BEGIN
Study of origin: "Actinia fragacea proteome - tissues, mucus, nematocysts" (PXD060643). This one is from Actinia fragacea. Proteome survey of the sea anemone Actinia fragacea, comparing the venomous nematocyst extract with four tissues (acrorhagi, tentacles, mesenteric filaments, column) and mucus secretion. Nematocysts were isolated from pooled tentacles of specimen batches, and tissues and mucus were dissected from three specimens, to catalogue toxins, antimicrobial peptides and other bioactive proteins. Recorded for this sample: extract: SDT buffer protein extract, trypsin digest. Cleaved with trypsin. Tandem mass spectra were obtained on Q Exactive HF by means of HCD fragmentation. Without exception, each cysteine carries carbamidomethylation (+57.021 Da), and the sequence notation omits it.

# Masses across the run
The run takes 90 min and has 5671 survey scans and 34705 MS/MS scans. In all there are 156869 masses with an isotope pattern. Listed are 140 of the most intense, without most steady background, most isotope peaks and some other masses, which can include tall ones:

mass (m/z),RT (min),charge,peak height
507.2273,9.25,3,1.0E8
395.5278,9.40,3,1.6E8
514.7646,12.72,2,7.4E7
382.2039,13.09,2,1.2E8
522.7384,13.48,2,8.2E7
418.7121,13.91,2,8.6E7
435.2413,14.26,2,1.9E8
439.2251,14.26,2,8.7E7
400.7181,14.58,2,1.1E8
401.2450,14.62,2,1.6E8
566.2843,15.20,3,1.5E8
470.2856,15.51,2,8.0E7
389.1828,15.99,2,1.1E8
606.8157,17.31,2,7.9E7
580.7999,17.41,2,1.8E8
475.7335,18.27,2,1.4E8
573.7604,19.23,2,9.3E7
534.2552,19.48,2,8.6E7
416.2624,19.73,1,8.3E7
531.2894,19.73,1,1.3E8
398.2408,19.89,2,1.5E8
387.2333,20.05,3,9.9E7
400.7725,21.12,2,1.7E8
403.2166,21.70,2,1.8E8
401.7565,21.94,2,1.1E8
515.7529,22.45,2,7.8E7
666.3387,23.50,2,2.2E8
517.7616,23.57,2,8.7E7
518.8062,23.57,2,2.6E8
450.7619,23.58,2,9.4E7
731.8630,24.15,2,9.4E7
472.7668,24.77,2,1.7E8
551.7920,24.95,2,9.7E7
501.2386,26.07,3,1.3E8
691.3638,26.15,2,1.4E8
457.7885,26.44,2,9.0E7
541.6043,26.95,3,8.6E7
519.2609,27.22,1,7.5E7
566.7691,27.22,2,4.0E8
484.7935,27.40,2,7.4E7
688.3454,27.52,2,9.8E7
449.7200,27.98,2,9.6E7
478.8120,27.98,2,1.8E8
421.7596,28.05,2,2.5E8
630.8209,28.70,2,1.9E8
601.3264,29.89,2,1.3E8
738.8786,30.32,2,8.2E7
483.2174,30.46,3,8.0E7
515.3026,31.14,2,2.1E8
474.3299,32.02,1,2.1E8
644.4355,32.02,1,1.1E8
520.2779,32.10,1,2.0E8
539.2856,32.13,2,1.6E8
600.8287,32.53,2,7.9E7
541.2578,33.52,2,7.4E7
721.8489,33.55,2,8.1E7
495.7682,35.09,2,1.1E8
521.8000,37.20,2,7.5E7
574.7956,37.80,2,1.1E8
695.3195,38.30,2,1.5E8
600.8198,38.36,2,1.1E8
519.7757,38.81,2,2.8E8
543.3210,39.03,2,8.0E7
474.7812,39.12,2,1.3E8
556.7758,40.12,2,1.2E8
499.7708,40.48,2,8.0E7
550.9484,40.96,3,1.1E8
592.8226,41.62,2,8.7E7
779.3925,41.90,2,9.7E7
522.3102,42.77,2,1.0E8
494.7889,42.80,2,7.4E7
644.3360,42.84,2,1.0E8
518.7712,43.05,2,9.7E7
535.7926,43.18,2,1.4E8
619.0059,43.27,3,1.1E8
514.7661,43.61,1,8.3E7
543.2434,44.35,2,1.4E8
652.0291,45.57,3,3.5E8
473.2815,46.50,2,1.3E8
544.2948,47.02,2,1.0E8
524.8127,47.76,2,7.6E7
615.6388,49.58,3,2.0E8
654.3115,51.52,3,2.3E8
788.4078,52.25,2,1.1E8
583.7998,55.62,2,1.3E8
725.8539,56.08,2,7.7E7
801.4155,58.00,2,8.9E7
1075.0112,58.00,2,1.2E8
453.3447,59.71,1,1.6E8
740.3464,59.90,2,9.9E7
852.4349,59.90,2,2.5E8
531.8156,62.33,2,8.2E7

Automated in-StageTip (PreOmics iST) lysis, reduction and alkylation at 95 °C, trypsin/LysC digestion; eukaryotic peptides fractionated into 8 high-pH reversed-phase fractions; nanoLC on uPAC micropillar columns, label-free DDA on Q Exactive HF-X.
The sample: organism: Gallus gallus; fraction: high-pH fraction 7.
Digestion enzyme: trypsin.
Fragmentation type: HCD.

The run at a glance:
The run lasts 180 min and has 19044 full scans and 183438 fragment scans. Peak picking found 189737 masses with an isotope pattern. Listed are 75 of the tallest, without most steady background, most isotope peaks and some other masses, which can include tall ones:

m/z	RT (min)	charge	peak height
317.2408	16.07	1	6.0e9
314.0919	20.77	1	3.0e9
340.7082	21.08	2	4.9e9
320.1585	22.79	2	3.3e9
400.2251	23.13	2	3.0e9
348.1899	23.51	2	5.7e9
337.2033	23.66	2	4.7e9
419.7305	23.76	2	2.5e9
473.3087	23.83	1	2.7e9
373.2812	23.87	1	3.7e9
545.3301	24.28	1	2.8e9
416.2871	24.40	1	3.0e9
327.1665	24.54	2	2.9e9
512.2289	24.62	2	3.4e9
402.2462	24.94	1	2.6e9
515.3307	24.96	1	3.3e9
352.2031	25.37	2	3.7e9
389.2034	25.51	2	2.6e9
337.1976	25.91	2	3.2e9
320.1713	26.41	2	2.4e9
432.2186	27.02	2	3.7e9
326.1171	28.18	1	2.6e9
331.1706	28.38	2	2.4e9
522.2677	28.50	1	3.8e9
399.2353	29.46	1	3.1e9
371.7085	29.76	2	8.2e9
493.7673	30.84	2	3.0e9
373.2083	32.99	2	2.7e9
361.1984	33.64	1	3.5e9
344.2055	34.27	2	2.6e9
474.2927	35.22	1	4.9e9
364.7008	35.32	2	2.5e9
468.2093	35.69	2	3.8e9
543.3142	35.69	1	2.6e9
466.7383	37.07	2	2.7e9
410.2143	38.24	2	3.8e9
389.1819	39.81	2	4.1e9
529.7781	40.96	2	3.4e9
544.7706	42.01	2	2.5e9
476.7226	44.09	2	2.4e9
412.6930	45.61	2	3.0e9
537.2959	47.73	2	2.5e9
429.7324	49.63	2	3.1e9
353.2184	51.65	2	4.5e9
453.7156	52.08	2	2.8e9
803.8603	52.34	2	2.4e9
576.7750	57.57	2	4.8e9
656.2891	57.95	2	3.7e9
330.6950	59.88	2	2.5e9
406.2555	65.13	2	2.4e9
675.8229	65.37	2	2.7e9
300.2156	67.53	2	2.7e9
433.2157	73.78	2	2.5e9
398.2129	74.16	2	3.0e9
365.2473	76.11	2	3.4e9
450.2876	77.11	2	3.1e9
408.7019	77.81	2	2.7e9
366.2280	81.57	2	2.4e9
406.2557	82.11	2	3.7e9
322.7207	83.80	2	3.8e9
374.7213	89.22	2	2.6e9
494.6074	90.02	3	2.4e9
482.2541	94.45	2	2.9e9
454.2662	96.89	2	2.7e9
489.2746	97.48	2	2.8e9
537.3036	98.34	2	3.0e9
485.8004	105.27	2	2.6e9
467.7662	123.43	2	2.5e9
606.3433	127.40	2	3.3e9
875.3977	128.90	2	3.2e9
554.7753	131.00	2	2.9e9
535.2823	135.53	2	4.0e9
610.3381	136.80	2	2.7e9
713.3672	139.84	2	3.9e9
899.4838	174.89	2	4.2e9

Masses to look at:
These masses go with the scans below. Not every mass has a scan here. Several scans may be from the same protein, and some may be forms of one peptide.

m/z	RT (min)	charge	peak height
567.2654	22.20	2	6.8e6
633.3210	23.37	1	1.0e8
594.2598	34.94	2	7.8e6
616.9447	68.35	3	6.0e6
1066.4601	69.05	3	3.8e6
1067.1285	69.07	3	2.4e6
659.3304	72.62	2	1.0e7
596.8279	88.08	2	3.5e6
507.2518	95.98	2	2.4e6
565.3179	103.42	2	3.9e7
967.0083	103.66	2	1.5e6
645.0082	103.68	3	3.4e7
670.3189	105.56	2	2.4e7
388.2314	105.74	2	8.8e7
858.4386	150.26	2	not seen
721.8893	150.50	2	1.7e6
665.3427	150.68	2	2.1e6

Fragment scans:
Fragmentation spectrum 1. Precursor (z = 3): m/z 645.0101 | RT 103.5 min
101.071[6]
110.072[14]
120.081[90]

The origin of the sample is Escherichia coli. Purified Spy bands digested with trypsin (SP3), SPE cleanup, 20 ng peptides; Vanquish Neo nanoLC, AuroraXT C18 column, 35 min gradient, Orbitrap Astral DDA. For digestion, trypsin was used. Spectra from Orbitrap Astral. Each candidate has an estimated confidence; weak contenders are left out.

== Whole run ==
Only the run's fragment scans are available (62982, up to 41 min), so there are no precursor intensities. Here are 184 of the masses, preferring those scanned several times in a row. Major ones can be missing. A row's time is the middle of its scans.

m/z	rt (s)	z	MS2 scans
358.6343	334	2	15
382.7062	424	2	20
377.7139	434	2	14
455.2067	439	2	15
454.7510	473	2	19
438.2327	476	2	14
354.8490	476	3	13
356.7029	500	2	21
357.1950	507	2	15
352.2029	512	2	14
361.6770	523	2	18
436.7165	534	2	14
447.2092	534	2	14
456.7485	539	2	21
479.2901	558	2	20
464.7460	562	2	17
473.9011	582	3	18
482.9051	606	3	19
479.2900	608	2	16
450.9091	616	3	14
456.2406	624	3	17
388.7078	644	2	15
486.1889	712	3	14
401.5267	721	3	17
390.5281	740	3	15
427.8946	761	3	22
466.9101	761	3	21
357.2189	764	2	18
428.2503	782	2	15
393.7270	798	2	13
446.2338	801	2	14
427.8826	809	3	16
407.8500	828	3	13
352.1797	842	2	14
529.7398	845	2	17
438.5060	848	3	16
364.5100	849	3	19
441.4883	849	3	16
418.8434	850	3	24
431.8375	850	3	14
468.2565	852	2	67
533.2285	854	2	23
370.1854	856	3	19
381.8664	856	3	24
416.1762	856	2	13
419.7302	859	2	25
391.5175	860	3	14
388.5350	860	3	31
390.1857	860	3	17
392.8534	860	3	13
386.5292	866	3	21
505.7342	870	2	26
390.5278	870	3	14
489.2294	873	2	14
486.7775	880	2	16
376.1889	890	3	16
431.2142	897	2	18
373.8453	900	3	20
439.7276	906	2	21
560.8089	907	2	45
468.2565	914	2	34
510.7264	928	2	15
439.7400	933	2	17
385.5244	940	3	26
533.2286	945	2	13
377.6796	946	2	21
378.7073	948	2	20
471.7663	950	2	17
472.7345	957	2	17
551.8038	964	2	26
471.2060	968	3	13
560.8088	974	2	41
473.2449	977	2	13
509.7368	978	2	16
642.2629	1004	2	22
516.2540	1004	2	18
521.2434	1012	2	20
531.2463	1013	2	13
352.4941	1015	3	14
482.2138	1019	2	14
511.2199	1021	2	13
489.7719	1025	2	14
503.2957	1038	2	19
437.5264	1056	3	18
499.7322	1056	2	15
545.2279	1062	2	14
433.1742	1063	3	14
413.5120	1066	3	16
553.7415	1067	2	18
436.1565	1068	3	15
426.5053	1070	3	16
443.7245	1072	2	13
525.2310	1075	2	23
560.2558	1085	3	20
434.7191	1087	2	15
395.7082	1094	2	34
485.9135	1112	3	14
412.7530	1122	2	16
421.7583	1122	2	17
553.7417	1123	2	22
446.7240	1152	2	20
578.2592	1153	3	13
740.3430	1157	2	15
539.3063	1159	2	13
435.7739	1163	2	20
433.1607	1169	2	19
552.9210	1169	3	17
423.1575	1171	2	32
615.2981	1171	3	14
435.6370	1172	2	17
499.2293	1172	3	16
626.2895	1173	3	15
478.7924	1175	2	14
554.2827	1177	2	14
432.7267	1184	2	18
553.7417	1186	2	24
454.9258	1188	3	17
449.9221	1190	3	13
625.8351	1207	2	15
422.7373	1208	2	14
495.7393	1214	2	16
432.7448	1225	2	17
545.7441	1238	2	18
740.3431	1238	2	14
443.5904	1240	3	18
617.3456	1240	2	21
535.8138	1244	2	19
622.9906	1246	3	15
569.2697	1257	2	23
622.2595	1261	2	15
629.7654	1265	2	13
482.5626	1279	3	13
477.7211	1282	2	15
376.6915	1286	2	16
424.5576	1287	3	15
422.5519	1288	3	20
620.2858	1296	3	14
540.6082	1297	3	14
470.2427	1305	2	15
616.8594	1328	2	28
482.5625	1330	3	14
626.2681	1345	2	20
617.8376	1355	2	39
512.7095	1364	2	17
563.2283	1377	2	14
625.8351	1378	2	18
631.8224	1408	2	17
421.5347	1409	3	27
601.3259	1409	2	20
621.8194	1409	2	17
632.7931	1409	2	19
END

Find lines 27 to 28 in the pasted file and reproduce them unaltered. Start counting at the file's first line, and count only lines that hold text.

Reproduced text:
400.7725,21.12,2,1.7E8
403.2166,21.70,2,1.8E8